Perform Sumif and AverageIf on Dictionary with multiple keys

rkaczano

Board Regular
Joined
Jul 24, 2013
Messages
62
I have a dictionary where I am creating keys that represent multiple keys. I create them with a hashtag. They keys are time based data. Here is an example with 2 years of data over 2 months and three days.

Is it possible to do sumif’s and averageifs on the dictionary for the years or months? I assume I would have to parsing the exciting key/hashtag while looping? But I also assume I would have replace the existing keys with a temporary key (i.e. replace “2020|January|01” with “2000“ or “January”) and then perform the sumif/averageif. But it is not clear to me how you would do this as parsing the key for sumifs and averageifs would create duplicate keys (i.e. I would have multiple keys for January in a given year).

Or should I be simply using a Collection?

Any idea on how to do this?

Sub Test()

Dim NewDict as New Scripting Dictionary

Set NewDict to New Scripting Dictionary

NewDict.Add “2020|January|01”, 350
NewDict.Add “2020|January|02”, 165
NewDict.Add “2020|January|03”, 134

NewDict.Add “2020|February|01”, 350
NewDict.Add “2020|February|02”, 165
NewDict.Add “2020|February|03”, 134

End Sub


Thanks
 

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Eric W

MrExcel MVP
Joined
Aug 18, 2015
Messages
9,570
Maybe you could use something like this:

VBA Code:
Sub Test()

Dim NewDict As Object

    Set NewDict = CreateObject("Scripting.Dictionary")

    NewDict.Add "2020|January|01", 350
    NewDict.Add "2020|January|02", 165
    NewDict.Add "2020|January|03", 134

    NewDict.Add "2020|February|01", 350
    NewDict.Add "2020|February|02", 165
    NewDict.Add "2020|February|03", 134

    Debug.Print SumIfDict(NewDict, "2020|January|")
    Debug.Print AverageIfDict(NewDict, "2020|February|")
End Sub

Function SumIfDict(d, k)
Dim x As Variant

    For Each x In d
        If x Like "*" & k & "*" Then SumIfDict = SumIfDict + d(x)
    Next x
End Function

Function AverageIfDict(d, k)
Dim x As Variant, c As Long

    For Each x In d
        If x Like "*" & k & "*" Then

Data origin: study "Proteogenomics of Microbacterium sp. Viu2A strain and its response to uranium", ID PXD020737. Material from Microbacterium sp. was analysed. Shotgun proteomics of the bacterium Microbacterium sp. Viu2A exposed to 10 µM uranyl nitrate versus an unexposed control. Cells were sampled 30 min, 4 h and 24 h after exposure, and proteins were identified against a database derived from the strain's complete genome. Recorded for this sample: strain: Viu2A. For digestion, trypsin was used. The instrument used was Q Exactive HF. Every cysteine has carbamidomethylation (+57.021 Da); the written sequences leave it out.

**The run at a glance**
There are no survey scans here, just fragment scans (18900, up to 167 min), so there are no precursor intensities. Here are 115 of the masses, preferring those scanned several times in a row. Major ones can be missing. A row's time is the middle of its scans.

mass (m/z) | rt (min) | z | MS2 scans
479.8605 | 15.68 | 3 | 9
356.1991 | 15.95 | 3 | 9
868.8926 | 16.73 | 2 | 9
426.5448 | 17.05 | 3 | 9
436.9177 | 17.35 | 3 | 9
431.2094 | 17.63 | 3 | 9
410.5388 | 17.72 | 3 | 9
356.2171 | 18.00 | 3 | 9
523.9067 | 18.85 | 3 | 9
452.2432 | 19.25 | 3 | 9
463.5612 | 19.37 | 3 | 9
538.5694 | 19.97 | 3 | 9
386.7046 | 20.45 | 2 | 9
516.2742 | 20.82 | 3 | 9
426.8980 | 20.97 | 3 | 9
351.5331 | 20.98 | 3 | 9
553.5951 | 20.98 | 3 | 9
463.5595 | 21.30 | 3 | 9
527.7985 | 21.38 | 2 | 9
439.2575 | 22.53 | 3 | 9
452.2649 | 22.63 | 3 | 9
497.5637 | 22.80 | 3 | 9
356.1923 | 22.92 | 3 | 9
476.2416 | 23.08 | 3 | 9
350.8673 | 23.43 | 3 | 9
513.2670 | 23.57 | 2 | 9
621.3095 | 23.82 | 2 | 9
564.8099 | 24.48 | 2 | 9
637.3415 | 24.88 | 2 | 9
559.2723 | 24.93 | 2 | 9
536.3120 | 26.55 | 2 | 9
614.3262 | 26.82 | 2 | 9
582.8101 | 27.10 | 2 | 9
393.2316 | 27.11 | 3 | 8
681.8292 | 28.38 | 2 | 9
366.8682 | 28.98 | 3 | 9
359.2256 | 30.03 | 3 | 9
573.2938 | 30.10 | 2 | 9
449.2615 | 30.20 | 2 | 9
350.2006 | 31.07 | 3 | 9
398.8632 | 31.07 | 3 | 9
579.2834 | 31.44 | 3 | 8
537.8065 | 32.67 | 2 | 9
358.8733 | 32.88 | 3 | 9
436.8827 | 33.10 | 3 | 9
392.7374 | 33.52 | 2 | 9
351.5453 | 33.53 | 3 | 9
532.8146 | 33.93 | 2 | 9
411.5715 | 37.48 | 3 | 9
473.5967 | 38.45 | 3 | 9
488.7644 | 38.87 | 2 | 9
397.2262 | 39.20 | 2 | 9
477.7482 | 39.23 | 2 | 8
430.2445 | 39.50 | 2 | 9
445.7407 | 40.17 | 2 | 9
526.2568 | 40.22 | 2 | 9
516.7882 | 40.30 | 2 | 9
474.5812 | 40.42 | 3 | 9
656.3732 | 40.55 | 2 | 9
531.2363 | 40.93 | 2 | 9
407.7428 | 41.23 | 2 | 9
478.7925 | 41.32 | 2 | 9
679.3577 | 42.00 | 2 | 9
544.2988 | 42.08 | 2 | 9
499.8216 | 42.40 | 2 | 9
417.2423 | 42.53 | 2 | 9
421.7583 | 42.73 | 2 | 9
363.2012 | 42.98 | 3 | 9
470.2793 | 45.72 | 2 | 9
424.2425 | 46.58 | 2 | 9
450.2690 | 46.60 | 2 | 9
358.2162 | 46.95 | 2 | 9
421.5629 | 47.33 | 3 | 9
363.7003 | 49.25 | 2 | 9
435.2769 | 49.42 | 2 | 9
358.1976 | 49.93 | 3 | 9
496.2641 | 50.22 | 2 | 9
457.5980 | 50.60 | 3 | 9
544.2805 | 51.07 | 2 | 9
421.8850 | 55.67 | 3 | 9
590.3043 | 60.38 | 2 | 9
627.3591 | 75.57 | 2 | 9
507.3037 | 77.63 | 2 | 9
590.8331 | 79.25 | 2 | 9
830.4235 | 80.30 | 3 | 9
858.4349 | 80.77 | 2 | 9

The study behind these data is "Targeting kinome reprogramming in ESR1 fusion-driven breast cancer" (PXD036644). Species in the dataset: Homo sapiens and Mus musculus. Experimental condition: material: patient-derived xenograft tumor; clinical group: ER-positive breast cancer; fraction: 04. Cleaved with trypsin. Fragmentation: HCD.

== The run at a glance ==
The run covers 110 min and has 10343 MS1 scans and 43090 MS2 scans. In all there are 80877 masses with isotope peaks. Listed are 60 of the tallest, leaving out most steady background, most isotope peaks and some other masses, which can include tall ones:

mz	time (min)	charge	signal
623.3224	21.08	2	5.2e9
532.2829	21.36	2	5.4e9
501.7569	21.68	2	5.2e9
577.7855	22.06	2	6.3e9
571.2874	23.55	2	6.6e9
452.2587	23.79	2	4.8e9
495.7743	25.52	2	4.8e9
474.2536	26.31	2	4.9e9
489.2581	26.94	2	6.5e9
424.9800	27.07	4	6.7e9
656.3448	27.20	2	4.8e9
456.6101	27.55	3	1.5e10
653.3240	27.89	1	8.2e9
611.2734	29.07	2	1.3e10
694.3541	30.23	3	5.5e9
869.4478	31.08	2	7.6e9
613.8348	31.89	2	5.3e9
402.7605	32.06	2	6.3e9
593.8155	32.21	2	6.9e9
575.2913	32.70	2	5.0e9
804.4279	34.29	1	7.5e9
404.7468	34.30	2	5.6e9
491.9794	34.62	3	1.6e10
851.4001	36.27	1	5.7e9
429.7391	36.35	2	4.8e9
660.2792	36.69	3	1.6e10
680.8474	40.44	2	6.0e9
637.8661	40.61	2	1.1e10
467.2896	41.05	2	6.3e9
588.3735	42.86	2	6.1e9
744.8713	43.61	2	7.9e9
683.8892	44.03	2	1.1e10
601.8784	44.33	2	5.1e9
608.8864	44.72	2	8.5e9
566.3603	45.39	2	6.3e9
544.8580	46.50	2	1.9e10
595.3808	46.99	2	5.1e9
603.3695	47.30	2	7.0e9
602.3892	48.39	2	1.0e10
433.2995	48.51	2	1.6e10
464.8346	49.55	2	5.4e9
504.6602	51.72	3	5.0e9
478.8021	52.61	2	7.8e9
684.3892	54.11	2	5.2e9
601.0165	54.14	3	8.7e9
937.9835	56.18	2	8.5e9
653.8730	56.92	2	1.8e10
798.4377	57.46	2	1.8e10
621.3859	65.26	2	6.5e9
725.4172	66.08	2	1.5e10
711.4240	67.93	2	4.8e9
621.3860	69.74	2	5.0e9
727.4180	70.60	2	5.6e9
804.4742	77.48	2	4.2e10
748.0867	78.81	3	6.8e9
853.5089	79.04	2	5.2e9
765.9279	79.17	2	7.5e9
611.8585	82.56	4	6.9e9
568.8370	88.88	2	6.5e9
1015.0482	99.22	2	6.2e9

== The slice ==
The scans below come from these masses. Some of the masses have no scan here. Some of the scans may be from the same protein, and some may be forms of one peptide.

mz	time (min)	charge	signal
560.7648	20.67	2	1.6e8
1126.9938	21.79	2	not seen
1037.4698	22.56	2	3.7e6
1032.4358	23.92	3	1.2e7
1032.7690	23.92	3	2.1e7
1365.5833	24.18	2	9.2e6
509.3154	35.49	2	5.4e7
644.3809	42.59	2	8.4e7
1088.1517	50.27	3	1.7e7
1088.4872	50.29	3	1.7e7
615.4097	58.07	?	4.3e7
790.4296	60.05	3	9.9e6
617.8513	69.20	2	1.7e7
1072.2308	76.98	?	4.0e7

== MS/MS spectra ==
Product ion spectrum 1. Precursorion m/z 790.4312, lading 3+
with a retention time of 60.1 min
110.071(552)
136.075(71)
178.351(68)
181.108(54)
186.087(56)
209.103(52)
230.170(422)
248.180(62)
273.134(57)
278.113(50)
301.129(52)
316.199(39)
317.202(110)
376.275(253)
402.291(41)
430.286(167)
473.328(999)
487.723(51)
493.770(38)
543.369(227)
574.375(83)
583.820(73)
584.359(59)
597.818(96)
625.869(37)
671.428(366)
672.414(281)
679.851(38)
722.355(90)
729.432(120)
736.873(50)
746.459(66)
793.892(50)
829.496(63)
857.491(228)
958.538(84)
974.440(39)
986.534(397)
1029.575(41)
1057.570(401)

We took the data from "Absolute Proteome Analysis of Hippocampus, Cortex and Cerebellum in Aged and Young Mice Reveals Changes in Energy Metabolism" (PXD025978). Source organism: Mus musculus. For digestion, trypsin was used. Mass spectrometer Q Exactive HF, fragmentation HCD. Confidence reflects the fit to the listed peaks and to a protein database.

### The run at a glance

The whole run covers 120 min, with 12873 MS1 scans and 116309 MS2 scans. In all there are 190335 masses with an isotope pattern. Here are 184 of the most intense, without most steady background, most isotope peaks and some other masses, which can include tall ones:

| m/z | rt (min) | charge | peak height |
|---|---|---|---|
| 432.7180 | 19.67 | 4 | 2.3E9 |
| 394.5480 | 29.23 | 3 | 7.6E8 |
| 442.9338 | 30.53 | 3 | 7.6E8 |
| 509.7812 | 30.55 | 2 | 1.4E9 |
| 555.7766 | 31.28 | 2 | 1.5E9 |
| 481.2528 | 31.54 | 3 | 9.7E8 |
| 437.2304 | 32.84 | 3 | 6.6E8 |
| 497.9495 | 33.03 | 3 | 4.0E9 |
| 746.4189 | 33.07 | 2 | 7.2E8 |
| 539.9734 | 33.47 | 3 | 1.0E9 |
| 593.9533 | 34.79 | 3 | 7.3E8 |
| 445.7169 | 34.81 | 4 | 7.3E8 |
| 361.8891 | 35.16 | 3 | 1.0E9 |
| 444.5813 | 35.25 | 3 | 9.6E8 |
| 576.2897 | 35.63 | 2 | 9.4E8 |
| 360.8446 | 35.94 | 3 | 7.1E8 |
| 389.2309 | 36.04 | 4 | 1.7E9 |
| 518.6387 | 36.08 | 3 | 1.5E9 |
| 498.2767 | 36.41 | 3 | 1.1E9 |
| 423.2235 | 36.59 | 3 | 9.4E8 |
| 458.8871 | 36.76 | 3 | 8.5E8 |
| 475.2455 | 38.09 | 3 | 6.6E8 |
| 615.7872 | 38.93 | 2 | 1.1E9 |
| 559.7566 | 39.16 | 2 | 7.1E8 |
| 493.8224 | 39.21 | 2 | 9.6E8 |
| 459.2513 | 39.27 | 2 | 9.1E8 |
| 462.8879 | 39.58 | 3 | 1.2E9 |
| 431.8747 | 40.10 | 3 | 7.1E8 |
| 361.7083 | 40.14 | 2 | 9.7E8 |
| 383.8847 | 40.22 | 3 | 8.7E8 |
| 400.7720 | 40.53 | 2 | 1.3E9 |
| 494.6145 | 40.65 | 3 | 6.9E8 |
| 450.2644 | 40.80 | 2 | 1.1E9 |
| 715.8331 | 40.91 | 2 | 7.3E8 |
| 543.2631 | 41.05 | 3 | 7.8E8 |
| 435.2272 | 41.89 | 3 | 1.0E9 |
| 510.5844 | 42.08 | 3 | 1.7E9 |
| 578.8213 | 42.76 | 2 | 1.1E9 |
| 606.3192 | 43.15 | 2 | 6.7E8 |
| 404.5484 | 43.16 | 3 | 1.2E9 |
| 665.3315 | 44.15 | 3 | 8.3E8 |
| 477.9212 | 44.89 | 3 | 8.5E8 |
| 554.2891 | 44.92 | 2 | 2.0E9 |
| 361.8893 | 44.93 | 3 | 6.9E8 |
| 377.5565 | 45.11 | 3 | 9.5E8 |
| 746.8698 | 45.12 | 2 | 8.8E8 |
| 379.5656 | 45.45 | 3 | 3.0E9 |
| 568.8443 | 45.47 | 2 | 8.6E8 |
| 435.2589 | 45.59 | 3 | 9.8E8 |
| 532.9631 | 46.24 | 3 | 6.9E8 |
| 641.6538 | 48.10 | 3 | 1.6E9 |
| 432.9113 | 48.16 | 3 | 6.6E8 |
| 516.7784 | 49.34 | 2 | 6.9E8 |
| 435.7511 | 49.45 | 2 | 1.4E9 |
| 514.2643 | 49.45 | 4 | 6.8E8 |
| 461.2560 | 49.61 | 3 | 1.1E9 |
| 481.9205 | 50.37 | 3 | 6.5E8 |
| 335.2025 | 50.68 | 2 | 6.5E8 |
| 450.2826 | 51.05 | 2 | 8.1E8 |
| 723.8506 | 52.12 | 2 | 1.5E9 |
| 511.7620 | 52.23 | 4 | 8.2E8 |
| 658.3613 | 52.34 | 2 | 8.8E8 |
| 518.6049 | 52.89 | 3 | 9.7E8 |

AverageIfDict = AverageIfDict + d(x)
            c = c + 1
        End If
    Next x
    AverageIfDict = AverageIfDict / c
End Function
Your keys are set up so that you can use a partial key to pass to the functions. You could pass "2020|" if you want to sum/average the entire year.
 

rkaczano

Board Regular
Joined
Jul 24, 2013
Messages
62
Great. Works well.

Question 1: Is this a recursive function? I notice AverageIf Dict = AverageIfDict + d(x)

Question 2: I adjusted this to include a filter on the dictionary as follows by passing a variable called "u". This allows me to reduce the size of the dictionary to a filtered list within the function. I did this because the keys I have may look more like this:

Asset#1|2020|January|
Asset#2|2020|January|

Thus I still pass "Asset#1|2020|January|" in variable 'k". But to filter on the function I also pass "Asset1" as the variable "u" to filter on the dictionary so that I do not have to loop through the entire results. It seems to filter but I want to make sure I understand how the filter works if this is recursive.


VBA Code:
Function AverageIfDict(d, k, u)
Dim x As Variant, c As Long

    For Each x In Filter(d.Keys, u) 'Was For Each x In d
        If x Like "*" & k & "*" Then
            If IsNull(d(x)) = False Then
                AverageIfDict = AverageIfDict + d(x)
                Debug.Print x & " @" & Format(d(x), "$0.00") & " and " & k & "AverageIf =" & AverageIfDict
                c = c + 1
            Else
                'do nothing
            End If
        Else
          'Do nothing
        End If
    Next x
    
    AverageIfDict = AverageIfDict / c
    Debug.Print AverageIfDict
    
End Function
 

Eric W

MrExcel MVP
Joined
Aug 18, 2015
Messages
9,570
Nope, it's not recursive. A recursive routine calls itself, and neither of these do that. It just iterates through the elements in the dictionary. I understand why you ask though, since I'm using the function name within the function. But in VBA you put the value you want to return in the function name. It's typical to do that right before you exit the routine, but you can use that name as a variable within the function if you want, which I did, just to avoid defining another work variable. Although I really should have defined it like this:

Function AverageIfDict(d, k, u) As Double

Without the "As Double" on the end, it defaulted to Variant. Also note that VBA initialized that to 0, so I didn't have to. Even so, some people like to manually initialize their variables before use, partly as a matter of self-documentation, or style, or consistency with other languages.

As far as adding the filter, I think what you did is fine. It's a nice extension of the function. Your debug code should persuade you that it works as you expect.

Good luck!
 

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